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Sampling and Reconstructing Spatial Fields using Mobile Sensors
"... Spatial sampling is traditionally studied in a static scenario where static sensors scattered around space take measurements of the spatial field at their locations. In this paper we study the emerging paradigm of sampling spatial fields using sensors that move through space. We provide sampling an ..."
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Spatial sampling is traditionally studied in a static scenario where static sensors scattered around space take measurements of the spatial field at their locations. In this paper we study the emerging paradigm of sampling spatial fields using sensors that move through space. We provide sampling and reconstruction schemes for specific configurations of sensors moving at constant speeds. We show that mobile sensing offers some unique advantages over static sensing in sensing timeinvariant bandlimited spatial fields. Since a moving sensor encounters such a spatial field along its path as a timedomain signal, a timedomain antialiasing filter can be employed prior to sampling the signal received at the sensor. Such a filtering procedure suppresses spatial aliasing in the direction of motion for a configuration of sensors moving along equispaced parallel lines. We analytically quantify the advantage of using such a sampling scheme over a static sampling scheme by computing the reduction in sampling noise due to the filter. We also analyze the effects of nonuniform sensor speeds on the reconstruction accuracy. Using simulation examples we demonstrate the advantages of mobile sampling over static sampling in practical problems. We extend our analysis to sampling and reconstruction schemes for monitoring timevarying bandlimited fields using mobile sensors. We demonstrate that in some situations we require a fewer number of sensors when using a mobile sensing scheme instead of the conventional static sensing scheme. The exact advantage is quantified for a problem of sampling and reconstructing an audio field.
1A projection algorithm for gradient waveforms design in Magnetic Resonance Imaging
"... Abstract — Collecting the maximal amount of useful information in a given scanning time is a major concern in Magnetic Resonance Imaging (MRI) to speed up image acquisition. The hardware constraints (gradient magnitude, slew rate,...), physical distortions (e.g., offresonance effects) and sampling ..."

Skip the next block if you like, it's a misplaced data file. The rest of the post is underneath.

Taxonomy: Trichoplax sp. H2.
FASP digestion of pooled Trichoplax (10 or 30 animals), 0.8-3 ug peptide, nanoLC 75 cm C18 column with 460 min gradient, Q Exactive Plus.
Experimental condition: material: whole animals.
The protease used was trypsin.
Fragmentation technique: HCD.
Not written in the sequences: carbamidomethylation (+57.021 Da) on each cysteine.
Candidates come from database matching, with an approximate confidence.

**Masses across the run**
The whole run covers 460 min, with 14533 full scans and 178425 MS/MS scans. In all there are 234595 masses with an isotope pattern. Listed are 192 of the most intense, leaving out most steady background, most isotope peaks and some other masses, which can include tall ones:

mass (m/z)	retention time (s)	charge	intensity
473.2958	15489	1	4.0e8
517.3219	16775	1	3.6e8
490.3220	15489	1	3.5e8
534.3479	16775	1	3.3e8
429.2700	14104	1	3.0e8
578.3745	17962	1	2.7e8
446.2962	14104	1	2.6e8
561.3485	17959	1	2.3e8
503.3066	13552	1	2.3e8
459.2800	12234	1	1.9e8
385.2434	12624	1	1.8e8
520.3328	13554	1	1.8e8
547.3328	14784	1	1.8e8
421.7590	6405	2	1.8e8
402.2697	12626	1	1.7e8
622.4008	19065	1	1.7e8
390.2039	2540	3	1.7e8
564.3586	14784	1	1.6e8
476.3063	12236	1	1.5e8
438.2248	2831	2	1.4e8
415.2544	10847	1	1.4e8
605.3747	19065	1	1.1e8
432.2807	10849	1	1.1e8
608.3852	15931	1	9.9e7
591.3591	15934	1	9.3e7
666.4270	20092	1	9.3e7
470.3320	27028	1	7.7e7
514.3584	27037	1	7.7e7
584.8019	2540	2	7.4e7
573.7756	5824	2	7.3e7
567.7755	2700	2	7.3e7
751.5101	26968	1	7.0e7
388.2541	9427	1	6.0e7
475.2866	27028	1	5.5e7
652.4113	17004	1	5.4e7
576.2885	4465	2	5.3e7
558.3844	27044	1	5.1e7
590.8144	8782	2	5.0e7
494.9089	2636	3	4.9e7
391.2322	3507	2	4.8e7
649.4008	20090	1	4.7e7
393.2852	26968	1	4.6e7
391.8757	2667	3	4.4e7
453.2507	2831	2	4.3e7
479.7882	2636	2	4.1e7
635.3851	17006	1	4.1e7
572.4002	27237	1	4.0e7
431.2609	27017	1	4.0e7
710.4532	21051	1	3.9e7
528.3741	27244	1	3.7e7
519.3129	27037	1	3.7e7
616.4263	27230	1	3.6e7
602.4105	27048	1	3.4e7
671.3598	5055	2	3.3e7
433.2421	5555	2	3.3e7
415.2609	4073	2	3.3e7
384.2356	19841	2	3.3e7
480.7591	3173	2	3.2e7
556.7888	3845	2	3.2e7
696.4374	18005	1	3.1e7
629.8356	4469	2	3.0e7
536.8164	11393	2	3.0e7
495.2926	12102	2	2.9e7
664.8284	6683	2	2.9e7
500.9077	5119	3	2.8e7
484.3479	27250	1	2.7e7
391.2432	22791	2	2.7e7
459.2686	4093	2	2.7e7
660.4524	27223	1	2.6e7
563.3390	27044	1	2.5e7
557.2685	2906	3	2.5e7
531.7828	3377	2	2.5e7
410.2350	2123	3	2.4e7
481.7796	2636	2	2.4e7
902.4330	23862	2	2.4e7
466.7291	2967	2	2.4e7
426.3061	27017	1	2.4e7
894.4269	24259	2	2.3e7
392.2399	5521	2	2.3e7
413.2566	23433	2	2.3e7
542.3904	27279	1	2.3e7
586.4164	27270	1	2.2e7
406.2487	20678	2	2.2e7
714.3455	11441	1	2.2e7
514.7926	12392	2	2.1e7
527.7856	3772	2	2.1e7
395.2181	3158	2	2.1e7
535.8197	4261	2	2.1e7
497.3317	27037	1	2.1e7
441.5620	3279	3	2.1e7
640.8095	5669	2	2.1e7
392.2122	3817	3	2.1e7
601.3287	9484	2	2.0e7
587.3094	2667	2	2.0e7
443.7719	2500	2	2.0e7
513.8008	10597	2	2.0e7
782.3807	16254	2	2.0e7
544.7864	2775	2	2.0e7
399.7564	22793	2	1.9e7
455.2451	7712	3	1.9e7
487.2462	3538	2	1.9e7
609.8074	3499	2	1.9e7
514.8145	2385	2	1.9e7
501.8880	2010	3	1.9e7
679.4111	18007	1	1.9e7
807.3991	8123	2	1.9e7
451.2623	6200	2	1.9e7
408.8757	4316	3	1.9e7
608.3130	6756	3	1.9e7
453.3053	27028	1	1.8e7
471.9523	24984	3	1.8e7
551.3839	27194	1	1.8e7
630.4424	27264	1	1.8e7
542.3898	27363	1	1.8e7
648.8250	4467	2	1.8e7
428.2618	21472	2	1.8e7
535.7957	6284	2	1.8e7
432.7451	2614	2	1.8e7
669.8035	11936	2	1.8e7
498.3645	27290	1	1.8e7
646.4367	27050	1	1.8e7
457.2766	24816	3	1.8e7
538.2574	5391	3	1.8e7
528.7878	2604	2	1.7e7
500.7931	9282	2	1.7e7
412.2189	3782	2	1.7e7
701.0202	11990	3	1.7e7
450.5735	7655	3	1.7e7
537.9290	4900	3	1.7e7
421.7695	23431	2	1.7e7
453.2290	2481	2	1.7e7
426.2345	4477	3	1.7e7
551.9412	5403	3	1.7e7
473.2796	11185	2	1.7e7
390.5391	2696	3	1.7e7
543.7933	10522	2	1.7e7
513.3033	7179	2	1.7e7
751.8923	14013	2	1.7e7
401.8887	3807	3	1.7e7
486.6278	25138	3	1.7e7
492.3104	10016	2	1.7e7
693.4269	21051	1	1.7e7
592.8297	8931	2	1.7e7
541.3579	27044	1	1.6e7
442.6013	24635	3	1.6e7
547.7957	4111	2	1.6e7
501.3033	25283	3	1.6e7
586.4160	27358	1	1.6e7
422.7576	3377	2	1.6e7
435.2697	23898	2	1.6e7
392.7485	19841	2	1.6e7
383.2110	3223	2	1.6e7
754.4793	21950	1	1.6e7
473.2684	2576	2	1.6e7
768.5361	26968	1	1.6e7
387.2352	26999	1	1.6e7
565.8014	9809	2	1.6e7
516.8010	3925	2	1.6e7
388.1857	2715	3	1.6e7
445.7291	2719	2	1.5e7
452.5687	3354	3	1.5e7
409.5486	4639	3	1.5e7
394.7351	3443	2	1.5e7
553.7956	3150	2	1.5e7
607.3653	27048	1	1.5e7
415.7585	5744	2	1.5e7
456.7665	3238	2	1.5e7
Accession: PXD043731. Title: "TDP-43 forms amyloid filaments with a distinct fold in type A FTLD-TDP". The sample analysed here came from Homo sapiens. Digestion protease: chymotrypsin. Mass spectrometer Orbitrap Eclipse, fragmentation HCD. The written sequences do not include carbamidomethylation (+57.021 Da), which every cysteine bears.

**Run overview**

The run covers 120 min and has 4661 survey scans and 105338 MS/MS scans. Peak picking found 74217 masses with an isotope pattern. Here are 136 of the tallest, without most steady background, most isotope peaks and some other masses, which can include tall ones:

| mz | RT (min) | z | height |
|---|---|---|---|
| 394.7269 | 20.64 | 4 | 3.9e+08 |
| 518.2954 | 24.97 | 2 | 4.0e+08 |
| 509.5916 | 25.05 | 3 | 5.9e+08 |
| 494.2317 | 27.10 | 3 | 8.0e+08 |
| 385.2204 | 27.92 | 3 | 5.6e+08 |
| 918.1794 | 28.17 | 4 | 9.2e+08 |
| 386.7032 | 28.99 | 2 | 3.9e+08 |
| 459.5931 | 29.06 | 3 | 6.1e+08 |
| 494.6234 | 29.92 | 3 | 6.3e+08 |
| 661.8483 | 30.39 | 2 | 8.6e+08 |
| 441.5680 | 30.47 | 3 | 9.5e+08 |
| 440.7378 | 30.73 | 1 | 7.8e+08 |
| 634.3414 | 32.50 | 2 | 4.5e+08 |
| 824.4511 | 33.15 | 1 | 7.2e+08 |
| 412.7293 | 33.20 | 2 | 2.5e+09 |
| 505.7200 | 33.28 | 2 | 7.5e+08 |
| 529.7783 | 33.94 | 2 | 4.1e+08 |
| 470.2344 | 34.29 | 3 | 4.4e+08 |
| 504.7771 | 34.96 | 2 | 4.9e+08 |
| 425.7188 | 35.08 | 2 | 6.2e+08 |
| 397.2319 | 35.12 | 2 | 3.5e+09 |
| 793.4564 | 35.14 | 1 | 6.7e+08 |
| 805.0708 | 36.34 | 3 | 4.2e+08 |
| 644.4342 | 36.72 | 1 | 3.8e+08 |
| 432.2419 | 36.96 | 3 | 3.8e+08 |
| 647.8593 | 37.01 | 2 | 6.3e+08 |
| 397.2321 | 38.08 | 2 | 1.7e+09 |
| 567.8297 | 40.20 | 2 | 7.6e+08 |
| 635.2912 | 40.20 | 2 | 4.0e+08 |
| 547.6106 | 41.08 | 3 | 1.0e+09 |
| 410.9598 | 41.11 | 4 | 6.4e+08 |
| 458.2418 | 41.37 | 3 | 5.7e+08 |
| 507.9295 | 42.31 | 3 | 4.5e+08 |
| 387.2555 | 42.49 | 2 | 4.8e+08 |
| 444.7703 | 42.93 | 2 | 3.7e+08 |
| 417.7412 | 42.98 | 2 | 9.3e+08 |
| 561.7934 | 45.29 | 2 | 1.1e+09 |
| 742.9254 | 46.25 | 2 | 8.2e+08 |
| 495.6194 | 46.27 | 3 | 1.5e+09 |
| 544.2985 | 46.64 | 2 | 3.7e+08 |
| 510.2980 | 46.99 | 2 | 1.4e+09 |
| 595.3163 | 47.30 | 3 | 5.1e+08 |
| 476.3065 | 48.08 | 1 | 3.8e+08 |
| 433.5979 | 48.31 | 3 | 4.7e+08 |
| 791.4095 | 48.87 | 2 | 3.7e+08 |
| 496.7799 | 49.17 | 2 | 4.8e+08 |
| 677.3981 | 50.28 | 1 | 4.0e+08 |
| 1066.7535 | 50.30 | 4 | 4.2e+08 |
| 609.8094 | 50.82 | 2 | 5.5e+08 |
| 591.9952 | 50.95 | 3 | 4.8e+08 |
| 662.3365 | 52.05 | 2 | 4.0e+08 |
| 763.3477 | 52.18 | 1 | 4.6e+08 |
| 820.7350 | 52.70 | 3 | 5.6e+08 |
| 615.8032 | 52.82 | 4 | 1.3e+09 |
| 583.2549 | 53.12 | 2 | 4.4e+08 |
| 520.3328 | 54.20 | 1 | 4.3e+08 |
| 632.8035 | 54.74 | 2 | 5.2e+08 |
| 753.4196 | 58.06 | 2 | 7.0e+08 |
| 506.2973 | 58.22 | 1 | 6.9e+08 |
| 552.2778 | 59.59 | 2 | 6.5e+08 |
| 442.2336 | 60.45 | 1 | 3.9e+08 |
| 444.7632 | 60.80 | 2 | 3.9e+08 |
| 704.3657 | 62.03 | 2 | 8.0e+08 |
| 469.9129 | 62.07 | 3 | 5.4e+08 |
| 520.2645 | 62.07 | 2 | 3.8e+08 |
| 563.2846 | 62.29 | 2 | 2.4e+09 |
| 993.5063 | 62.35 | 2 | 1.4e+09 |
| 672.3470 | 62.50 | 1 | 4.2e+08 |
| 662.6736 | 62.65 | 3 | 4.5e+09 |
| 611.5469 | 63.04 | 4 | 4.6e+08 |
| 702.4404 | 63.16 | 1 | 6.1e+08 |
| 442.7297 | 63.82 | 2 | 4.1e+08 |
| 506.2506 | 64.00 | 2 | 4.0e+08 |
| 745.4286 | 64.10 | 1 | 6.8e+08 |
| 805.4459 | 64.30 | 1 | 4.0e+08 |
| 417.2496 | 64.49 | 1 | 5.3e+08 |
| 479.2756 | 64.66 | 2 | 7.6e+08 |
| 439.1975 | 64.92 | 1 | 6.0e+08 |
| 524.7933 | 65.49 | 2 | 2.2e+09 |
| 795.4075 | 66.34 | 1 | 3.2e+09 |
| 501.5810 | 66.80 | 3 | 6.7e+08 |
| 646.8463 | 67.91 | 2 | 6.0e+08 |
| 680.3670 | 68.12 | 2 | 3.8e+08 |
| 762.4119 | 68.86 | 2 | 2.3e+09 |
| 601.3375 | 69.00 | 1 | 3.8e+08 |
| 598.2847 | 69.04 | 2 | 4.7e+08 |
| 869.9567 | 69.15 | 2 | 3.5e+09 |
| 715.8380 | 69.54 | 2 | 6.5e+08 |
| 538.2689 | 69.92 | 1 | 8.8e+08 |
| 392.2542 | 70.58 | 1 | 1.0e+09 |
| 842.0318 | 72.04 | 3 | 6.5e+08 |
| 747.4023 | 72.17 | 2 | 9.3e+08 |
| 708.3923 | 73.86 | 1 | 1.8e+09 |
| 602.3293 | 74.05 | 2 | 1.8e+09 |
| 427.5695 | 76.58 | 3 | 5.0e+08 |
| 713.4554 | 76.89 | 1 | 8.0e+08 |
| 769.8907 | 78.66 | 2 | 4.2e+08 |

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Abstract — Collecting the maximal amount of useful information in a given scanning time is a major concern in Magnetic Resonance Imaging (MRI) to speed up image acquisition. The hardware constraints (gradient magnitude, slew rate,...), physical distortions (e.g., offresonance effects) and sampling theorems (Shannon, compressed sensing) must be taken into account simultaneously, which makes this problem extremely challenging. To date, the main approach to design gradient waveform has consisted of selecting an initial shape (e.g. spiral, radial lines,...) and then traversing it as fast as possible. In this paper, we propose an alternative solution: instead of reparameterizing an initial trajectory, we propose to project it onto the convex set of admissible curves. This method has various advantages. First, it better preserves the density of the input curve which is critical in sampling theory. Second, it allows to smooth high curvature areas making the acquisition time shorter in some cases. We develop an efficient iterative algorithm based on convex programming and propose comparisons between the two approaches. For piecewise linear trajectories, our approach generates a gain of scanning time ranging from 20 % (echo planar imaging) to 300% (travelling salesman problem) without degrading image quality in terms of signaltonoise ratio (SNR). For smoother trajectories such as spirals, our method better preserves the sampling density of the input curve, making the sampling pattern relevant for compressed sensing, contrarily to the reparameterization based approaches. Index Terms—gradient waveform design, kspace trajectories, variable density sampling, gradient hardware constraints, magnetic resonance imaging. I.
On Optimal Sampling Trajectories for Mobile Sensing
"... Abstract—We study the design of sampling trajectories for stable sampling and reconstruction of bandlimited spatial fields using mobile sensors. As a performance metric we use the path density of a set of sampling trajectories, defined as the total distance traveled by the moving sensors per unit sp ..."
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Abstract—We study the design of sampling trajectories for stable sampling and reconstruction of bandlimited spatial fields using mobile sensors. As a performance metric we use the path density of a set of sampling trajectories, defined as the total distance traveled by the moving sensors per unit spatial volume of the spatial region being monitored. We obtain new results for the problem of designing stable sampling trajectories with minimal path density, that admit perfect reconstruction of bandlimited fields. In particular, we identify the set of parallel lines with minimal path density that contains a set of stable sampling for isotropic fields. I.